Once a not-for-profit organization promoting positivity and self-empowerment, Orisue now boasts eight employees and distribution in eight countries around the world including the US, Canada, Denmark, Puerto Rico, and Japan. The Fountain Valley, California based-brand creates for those individuals who are driven by their passion and strive towards excellence, and is one of the hottest, up-and-coming streetwear brands on the scene.

Formerly known as Origami Clothing and re-branding itself as the label it holds today, the young company has already seen several transitions in its three years of infancy. At the tender ages of 23 and 24, a mere three years hasn’t held founder and creative director Michael Huynh and president Allen Doan back from expanding enormously. Orisue unfolds as Doan tells Format what they’re really all about.

“Tradeshows are so important in any industry. It’s a great opportunity to get drunk and promise things you’ll probably regret later on.”

Format: Who are the players on your team and what a unique quality does each member bring to the table?
Allen: It’s really hard to say. Throughout the past two years we’ve been in business, there have been so many people that have taken part in growing Orisue. I wouldn’t feel right to just name the players now when there are others that deserve the same amount of shine. One thing is true and that is everyone brings a unique talent to the company, otherwise they wouldn’t be here.

Format: There are four members listed on the site, so who are they?
Allen: There are five main people that are involved in the company, they are: Allen Doan, President. Michael Huynh, Creative. Wally Vu, Operations. Vince Domingo, Marketing. Alain Montiel, Sales


Format: Orisue launched in late 2005. You now have distribution in: the US, Japan, Australia, Canada, Denmark, Norway, Puerto Rico and Taiwan. How did you attain this worldwide coverage in such a short period of time?
Allen: Orisue publicly appeared in December 2005, but didn’t actually begin as a business until January 2006. After two months into the business, we found — or should I say they found us, our first distributor out of Japan. At this stage, we were learning so much about the industry and diligently searched out qualified distributors. And we’re not finished yet! There is still a lot of world left that haven’t been introduced to the Orisue way of living.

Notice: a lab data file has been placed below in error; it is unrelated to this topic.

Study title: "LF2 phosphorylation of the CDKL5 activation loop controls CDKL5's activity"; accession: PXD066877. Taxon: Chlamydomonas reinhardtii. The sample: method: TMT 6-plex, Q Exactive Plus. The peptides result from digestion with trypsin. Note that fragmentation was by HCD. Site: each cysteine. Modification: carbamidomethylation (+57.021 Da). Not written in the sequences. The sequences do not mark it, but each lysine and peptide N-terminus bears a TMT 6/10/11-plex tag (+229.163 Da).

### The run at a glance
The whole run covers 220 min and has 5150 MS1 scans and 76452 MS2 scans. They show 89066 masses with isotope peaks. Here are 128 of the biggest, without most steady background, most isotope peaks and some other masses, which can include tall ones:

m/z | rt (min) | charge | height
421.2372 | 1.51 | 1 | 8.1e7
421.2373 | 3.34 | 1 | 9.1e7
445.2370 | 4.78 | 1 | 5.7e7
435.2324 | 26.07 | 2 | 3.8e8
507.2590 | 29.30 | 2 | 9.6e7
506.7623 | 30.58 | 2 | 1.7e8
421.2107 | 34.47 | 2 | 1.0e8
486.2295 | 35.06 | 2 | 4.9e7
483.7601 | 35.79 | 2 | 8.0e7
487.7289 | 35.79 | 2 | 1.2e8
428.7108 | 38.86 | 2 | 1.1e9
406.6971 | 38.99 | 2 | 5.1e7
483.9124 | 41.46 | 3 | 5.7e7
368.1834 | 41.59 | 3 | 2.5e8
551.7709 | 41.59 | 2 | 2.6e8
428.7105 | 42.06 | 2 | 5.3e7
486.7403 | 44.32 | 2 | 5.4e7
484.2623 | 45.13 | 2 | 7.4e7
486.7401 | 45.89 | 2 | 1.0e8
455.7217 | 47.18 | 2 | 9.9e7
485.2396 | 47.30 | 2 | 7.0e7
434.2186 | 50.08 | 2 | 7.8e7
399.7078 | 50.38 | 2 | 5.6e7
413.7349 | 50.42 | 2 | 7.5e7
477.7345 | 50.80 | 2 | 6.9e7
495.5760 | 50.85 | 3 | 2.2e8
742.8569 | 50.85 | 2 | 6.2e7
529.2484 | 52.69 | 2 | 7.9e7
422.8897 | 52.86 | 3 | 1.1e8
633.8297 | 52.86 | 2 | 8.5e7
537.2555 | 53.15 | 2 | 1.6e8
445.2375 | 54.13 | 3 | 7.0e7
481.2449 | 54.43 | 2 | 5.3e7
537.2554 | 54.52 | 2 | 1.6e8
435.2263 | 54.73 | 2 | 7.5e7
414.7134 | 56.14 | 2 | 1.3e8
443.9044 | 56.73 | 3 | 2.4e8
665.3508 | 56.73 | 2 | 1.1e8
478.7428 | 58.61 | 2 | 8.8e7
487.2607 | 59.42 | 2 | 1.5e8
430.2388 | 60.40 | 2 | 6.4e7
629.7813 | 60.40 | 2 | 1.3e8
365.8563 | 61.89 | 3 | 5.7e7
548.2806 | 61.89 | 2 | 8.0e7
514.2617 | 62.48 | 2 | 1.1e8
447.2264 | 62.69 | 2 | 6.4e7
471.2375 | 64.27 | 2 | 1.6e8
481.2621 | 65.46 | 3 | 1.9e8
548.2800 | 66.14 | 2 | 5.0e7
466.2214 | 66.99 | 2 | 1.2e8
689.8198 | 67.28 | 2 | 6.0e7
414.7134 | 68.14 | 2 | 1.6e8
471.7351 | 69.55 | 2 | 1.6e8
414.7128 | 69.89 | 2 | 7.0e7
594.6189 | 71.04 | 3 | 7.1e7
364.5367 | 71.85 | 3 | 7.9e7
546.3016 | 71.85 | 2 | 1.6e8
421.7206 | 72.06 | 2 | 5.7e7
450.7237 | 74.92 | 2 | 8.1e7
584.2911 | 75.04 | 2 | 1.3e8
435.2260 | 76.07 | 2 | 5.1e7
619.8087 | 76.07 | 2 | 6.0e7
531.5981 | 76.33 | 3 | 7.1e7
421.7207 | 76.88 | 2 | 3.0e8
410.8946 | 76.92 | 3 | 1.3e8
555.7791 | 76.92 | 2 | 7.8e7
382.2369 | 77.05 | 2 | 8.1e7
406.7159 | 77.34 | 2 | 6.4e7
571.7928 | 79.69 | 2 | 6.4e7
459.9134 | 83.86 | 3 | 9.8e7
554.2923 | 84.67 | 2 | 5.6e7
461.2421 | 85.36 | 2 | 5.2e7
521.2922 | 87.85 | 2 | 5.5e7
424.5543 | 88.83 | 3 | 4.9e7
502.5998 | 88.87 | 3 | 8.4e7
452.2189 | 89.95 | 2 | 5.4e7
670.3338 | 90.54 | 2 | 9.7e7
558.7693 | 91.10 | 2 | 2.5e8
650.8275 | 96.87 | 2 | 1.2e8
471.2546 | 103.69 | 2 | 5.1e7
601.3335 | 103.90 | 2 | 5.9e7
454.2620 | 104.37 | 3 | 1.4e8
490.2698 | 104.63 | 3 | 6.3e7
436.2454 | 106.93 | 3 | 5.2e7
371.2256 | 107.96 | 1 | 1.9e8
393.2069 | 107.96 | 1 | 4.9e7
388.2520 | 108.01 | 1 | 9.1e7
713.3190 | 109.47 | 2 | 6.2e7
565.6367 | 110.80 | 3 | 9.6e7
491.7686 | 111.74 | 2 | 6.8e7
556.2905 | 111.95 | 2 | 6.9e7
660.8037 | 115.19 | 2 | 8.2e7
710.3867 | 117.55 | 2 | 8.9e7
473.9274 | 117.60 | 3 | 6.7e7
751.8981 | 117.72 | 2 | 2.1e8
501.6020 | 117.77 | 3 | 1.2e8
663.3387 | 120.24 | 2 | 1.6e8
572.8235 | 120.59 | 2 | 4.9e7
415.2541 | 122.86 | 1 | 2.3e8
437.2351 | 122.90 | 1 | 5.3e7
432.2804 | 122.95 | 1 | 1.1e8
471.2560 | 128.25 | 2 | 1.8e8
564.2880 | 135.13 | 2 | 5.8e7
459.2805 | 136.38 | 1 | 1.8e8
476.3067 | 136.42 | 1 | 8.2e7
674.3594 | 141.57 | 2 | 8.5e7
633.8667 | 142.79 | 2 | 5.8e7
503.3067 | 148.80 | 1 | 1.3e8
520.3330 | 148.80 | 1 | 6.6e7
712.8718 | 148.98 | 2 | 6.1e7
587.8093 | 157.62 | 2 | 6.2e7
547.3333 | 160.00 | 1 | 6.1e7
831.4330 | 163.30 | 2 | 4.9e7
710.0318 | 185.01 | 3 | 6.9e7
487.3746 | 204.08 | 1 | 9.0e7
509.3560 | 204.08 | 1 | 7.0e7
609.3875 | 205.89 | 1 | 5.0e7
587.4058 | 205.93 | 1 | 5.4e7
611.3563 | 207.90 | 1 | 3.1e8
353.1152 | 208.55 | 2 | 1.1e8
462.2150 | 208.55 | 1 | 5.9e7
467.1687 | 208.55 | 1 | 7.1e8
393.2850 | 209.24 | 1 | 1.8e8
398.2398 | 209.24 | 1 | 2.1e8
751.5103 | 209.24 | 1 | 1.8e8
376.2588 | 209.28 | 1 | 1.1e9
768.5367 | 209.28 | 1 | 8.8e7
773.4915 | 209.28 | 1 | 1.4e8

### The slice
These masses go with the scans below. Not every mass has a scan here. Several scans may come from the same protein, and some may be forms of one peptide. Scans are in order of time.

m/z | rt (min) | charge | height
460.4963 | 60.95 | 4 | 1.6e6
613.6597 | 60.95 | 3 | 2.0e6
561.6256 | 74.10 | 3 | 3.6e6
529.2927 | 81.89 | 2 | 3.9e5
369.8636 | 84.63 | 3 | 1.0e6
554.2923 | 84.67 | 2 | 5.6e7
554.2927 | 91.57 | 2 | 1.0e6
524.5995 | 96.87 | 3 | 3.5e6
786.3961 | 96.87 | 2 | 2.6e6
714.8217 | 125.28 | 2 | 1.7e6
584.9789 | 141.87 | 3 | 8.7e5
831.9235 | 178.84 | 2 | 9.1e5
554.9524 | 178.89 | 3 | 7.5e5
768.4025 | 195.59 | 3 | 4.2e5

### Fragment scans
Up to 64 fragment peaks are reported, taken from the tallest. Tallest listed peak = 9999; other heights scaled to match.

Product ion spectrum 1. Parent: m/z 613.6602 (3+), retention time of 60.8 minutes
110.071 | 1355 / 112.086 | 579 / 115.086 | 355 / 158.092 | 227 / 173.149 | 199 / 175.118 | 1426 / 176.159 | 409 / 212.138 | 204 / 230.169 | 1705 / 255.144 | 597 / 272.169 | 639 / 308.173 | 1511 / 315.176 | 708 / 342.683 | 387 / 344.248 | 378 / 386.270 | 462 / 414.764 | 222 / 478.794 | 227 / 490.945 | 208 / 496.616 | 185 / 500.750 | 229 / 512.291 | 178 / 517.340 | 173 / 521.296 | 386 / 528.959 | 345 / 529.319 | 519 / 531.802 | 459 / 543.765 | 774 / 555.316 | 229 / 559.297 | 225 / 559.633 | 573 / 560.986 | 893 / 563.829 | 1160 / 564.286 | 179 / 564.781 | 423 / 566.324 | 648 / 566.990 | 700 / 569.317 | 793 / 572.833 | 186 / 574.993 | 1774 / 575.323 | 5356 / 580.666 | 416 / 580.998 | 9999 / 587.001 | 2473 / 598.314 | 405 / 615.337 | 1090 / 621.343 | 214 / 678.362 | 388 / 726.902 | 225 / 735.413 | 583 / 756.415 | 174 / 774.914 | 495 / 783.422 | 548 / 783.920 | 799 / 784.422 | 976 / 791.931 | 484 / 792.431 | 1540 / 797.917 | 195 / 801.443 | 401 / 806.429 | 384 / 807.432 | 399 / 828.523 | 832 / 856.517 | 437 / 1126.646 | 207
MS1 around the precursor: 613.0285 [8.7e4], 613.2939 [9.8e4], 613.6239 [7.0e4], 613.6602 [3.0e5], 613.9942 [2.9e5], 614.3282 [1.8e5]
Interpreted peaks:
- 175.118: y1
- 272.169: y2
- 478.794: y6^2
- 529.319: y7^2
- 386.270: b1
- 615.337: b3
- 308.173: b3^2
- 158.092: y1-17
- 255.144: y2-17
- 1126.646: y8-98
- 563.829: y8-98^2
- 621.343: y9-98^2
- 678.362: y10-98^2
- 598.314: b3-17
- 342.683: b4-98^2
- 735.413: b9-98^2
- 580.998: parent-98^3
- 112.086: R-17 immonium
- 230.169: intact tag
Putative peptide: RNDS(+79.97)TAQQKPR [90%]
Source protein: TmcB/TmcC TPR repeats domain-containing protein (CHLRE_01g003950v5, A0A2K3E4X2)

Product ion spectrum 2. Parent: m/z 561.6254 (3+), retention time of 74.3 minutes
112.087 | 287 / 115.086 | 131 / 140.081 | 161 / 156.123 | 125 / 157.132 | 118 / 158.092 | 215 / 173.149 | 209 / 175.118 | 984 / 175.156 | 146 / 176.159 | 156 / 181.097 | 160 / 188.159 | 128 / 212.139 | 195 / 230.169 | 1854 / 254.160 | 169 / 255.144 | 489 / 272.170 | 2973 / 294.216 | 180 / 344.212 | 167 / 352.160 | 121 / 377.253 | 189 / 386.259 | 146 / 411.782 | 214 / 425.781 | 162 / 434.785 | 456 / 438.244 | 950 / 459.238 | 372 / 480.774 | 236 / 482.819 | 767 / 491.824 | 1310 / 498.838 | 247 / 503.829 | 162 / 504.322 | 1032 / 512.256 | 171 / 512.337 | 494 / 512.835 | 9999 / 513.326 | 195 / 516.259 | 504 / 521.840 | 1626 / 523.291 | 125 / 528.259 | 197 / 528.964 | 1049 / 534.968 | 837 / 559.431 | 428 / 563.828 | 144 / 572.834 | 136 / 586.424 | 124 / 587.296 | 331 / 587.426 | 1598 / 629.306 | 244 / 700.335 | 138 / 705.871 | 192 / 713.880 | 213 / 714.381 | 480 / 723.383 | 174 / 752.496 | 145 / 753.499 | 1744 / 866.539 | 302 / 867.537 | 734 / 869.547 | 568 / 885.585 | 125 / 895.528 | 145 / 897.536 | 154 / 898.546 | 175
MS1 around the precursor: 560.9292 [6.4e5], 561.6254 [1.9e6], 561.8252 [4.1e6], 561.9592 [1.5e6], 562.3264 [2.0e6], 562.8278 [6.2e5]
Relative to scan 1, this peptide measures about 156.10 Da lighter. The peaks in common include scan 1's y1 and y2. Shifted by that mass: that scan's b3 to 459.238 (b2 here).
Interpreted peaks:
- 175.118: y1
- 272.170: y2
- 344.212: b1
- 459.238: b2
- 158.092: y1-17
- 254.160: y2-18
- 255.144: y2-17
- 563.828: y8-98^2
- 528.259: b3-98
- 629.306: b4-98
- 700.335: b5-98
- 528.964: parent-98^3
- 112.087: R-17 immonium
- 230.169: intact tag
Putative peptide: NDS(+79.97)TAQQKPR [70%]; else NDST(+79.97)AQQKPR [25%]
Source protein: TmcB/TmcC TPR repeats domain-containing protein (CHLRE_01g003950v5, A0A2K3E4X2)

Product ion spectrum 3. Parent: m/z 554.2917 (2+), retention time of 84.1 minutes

Format: What is the most important learning experience thus far?
Allen: Saving money is important!

Format: The models you use in your press kit are young (18-24) and multicultural. What made you select this demographic of models?
Allen: I wanted the image of the brand to truly represent Orisue and the lifestyle we lead. Our team consists of individuals of all walks of life. Regardless of color and class, Orisue represents these special individuals and we always want to represent that at all times.


Format: If you could break down the Orisue demographic in five words, what would they be?
Allen: Orisue is for the hungry!

Format: Who is the lifestyle?
Allen: Defining ones lifestyle is hard to encompass in a few words alone. The main theme behind the lifestyle myself, my company, and my team lives by is hard work, dedication, and responsibility.

Format: Michael, you are in your twenties, and Allen, I assume you are not far off from that age either. With so many young entrepreneurs and streetwear designers in this day in age, how is this phenomenon changing the fashion industry at large?
Allen: Actually, Mike just turned 24 and I’m still 23. I don’t feel that young entrepreneurs are just changing the fashion industry. Young entrepreneurs are changing a lot of industries and a lot of the older cats in the game aren’t really receptive to this. “Kids” they call us, but I wouldn’t say anything. People pay their dues and we’re paying ours right now.


Format: What is the biggest challenge that you have faced as such a young brand?
Allen: Identification as a legitimate company and clothing brand.

Format: You guys hit up Bread & Butter this year, how much of your success is attributed to trade shows like Magic and B&B?
Allen: Tradeshows are so important in any industry. It’s a great opportunity to get drunk and promise things you’ll probably regret later on.

Format: What is your brand category?
Allen: Our roots came from the “streetwear” industry, which fosters the life of many small, independent brands. At Magic, we would be showing at the “Progressive Streetwear” section.


Format: You’ve featured tiger prints previously in your Holiday 2007 collection. Do you see animal prints crossing over to the Spring 2008 season? Fall 2008?
Allen: No. Not for us at least. [laughs]

Format: Nas, Alchemist and Evidence of Dilated Peoples sport Orisue. Have you found celebrity endorsement a big part of your success?
Allen: I think any brand, fashion or not, will find success if they can get celebrities to use their product.

Format: What are some trends that you can predict for Fall 2008?
Allen: That’s our secret!

Format: Where is streetwear culture going?
Allen: No where that I know of…



Jules C

Latest posts by Jules C (see all)


  1. I have seen these dudes eating weird fish in little Saigon…I think they are like the mafia? word……S A B R E for life (or until we aren’t cool anymore!)
    Stop texting me Michael I have a girl friend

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